But as things got hotter in “the street,” the attitude toward Steve began growing colder inside the walls of Mt. Auburn. I recall Jack Harrison, a Van Kuiken supporter whose stance was always strident — to put it mildly — telling me early on, “You watch, in the end the Session will desert Steve and not stand in the way of him  being sacked by the Presbytery. They’ll choose keeping the (church) building and the new organ.”

Jack’s reference was to PC USA’s right to claim ownership of church property in the event of an irrevocable split with Mt. Auburn.

I told Jack I thought he was dead wrong. But he wasn’t.

I was part of the 16-member Session for Steve’s last couple of years as pastor. I saw attitudes toward Steve turning cold. Near the end, votes on most issues were going 14-2 against Steve, with myself and Sue Cline his only supporters. Not all the animosity related to gay inclusion issues – there were other pastoral areas where Steve did not win friends, and I would imagine that in retrospect he would have handled some things differently. We all live and learn. But gay inclusion – particularly the issue of full marriage rights – was at the core.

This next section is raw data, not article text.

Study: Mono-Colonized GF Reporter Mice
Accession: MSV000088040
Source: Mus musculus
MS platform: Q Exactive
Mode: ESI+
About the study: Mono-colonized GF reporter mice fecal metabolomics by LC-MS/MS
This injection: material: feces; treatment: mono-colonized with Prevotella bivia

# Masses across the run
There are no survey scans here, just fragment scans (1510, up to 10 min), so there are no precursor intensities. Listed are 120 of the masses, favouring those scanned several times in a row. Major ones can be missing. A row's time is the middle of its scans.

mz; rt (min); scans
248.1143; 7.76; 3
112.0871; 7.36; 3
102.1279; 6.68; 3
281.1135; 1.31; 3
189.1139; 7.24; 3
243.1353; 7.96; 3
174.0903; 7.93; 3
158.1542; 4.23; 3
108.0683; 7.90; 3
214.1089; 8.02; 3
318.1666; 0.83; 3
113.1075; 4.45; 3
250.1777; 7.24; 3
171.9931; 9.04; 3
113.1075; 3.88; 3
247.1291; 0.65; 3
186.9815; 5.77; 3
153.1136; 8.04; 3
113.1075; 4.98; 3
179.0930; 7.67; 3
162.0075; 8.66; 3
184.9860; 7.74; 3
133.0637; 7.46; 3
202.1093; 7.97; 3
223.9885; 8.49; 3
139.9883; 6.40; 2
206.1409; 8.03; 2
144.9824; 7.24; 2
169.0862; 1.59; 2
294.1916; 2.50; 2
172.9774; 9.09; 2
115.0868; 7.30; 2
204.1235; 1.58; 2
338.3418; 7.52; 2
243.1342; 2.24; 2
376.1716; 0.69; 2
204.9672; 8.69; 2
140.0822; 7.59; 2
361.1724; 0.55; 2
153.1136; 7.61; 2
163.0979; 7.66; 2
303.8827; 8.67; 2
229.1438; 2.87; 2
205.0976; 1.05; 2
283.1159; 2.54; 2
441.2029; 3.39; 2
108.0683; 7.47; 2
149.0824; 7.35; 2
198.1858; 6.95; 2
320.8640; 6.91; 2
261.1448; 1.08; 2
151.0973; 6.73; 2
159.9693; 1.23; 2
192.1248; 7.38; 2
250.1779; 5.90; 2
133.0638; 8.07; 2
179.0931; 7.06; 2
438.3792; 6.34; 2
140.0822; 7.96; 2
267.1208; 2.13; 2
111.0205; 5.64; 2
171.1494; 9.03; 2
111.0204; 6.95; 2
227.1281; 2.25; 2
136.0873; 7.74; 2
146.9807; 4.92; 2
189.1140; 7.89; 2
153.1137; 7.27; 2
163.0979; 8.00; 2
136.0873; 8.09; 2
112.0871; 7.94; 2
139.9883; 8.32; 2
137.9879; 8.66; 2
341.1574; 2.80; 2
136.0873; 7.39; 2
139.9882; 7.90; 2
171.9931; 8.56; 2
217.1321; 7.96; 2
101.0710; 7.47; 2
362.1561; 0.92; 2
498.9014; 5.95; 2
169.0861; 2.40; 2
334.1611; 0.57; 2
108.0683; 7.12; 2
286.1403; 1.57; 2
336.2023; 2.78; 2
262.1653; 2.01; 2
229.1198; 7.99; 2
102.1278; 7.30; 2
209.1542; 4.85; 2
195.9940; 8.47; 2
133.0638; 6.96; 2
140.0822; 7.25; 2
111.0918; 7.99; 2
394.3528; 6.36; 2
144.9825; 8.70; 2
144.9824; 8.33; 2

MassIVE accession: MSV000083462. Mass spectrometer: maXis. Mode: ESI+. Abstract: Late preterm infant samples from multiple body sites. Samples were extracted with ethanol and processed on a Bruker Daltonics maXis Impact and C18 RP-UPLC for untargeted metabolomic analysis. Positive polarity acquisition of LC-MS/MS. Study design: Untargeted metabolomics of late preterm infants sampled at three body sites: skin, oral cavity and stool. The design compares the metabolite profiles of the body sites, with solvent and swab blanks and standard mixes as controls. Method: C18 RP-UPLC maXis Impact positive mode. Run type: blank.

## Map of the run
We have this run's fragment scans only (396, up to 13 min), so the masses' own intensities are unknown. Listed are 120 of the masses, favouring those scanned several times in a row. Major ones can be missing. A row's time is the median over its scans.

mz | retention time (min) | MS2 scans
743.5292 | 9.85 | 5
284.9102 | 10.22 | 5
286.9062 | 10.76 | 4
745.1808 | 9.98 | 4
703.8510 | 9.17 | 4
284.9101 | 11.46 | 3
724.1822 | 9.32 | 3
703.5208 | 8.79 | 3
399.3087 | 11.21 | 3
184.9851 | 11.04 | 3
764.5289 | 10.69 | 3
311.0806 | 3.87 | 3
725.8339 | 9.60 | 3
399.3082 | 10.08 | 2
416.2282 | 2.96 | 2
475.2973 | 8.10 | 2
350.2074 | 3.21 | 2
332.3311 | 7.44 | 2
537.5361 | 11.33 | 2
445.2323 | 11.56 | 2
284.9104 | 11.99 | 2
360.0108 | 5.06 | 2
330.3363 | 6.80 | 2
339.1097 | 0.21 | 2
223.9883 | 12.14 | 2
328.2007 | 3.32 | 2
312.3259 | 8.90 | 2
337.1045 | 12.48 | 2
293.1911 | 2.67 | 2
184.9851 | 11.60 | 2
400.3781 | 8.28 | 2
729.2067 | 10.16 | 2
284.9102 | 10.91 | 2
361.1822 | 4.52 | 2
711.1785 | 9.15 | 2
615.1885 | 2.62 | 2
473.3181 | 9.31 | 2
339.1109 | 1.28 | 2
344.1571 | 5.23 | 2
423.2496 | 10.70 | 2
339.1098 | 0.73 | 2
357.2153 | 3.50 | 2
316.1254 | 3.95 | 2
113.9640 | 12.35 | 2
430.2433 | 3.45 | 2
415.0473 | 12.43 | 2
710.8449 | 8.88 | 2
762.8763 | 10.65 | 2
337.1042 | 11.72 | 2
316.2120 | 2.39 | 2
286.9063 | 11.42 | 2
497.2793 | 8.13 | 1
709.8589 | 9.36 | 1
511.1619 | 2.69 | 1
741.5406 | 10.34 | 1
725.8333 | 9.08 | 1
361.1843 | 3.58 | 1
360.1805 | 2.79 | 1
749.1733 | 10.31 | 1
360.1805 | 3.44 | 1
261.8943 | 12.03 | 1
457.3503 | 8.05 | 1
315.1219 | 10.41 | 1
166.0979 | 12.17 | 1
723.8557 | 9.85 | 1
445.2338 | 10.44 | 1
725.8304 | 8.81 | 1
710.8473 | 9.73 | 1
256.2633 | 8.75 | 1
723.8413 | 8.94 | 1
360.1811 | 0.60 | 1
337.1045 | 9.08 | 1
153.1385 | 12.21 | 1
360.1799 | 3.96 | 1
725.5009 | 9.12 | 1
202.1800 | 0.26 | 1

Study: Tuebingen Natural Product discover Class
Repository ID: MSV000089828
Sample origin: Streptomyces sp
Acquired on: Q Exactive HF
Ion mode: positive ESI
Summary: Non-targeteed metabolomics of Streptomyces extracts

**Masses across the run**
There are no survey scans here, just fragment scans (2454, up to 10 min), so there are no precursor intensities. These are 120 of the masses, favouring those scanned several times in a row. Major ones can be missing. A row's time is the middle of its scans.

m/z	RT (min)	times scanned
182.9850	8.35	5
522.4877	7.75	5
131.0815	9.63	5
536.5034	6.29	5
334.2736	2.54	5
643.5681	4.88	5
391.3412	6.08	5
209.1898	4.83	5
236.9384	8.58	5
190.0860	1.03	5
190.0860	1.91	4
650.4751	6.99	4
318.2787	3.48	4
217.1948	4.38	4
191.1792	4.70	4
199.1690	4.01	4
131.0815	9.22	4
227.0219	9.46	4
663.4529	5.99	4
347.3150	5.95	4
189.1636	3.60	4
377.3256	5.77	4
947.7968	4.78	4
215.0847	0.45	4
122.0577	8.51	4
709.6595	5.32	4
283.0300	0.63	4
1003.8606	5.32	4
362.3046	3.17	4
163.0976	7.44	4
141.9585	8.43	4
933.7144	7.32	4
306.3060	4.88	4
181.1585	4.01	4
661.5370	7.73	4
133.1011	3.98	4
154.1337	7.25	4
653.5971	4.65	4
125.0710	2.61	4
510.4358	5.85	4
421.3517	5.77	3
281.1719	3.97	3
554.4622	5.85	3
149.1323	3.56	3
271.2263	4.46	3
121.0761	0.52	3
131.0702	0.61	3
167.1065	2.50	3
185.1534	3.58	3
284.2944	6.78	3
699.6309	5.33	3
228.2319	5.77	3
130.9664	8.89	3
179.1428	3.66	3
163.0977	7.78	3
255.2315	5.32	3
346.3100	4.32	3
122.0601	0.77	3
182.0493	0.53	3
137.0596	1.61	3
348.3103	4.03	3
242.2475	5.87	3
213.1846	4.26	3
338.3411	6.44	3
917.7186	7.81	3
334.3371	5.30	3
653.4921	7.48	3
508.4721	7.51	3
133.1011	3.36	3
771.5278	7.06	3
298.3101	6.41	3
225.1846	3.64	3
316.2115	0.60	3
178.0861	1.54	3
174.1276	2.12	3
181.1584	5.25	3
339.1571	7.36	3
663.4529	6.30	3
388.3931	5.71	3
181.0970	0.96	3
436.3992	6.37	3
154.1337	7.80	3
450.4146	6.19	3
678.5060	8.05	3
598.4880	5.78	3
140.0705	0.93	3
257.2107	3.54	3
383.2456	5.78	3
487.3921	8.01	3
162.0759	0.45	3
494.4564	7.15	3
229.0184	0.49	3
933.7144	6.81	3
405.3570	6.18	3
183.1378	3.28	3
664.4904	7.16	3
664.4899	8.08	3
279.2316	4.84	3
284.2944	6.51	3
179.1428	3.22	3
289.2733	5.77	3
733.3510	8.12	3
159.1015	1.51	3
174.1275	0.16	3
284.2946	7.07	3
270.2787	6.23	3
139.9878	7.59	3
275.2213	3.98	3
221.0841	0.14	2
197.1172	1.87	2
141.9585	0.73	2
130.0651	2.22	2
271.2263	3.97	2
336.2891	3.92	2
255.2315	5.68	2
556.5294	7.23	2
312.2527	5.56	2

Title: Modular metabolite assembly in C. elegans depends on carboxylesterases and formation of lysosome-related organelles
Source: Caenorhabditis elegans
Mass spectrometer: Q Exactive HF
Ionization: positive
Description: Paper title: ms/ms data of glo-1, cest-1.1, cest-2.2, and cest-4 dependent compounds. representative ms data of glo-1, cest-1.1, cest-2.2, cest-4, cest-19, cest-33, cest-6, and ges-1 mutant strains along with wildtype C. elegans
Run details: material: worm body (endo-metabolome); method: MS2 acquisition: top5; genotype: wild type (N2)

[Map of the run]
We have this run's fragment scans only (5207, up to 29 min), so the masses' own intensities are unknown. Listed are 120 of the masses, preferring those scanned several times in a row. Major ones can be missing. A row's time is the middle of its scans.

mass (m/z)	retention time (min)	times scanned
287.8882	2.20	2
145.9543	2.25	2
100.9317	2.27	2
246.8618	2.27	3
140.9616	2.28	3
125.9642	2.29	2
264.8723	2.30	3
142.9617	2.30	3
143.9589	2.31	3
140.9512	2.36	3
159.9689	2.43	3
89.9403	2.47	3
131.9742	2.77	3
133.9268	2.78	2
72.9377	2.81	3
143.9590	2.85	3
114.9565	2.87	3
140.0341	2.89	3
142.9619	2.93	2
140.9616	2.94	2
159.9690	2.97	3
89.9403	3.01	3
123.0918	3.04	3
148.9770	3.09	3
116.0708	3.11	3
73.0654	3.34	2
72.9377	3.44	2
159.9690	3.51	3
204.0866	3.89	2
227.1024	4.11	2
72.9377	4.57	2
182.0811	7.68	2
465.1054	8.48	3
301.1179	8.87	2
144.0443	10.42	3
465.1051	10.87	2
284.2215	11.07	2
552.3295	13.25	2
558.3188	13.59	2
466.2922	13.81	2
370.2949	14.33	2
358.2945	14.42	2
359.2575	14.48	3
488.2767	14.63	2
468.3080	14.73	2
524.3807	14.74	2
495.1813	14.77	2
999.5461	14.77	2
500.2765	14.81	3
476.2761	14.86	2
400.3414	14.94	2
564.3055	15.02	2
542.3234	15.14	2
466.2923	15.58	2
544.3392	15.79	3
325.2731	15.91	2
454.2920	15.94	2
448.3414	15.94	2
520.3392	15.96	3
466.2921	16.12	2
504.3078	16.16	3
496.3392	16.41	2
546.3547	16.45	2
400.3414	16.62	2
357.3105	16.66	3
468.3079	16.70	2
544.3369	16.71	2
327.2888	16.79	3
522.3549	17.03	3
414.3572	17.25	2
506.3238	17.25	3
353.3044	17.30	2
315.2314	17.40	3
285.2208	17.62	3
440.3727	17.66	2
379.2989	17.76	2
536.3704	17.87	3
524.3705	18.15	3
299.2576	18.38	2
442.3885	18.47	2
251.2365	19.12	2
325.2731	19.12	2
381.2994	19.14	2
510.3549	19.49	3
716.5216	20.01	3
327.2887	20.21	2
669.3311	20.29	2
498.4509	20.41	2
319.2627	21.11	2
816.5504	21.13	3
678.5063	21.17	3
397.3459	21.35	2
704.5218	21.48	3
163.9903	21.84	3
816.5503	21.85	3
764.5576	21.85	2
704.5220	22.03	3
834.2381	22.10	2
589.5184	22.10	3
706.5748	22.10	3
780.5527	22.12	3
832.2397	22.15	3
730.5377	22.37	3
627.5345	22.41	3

Session struggled to find a course. I recall complex documents, covering attempts to formulate and then explain policies that would remain friendly to gays but would not cause a rupture with PC USA. In the end I and some others came to see them as excessively “legal-ese,” parsing fine lines of definition and word meaning in almost a Clinton-like fashion. To those of us fully in Steve’s corner, they seemed “too clever by half,” ways in which to present a progressive stance but not truly support our pastor or the goal of full equality for LGBT members.

In the end, to me, it was rather simple. Either you supported the path Steve’s conscience demanded he pursue, or you didn’t. Admittedly, I was less tied than perhaps any Session member to the history and tradition of PC USA. I was not a Presbyterian before joining Mt. Auburn, and the denomination label was frankly incidental to me. Many others had a much tougher time struggling with the issue of their historical church vs. the new pastor.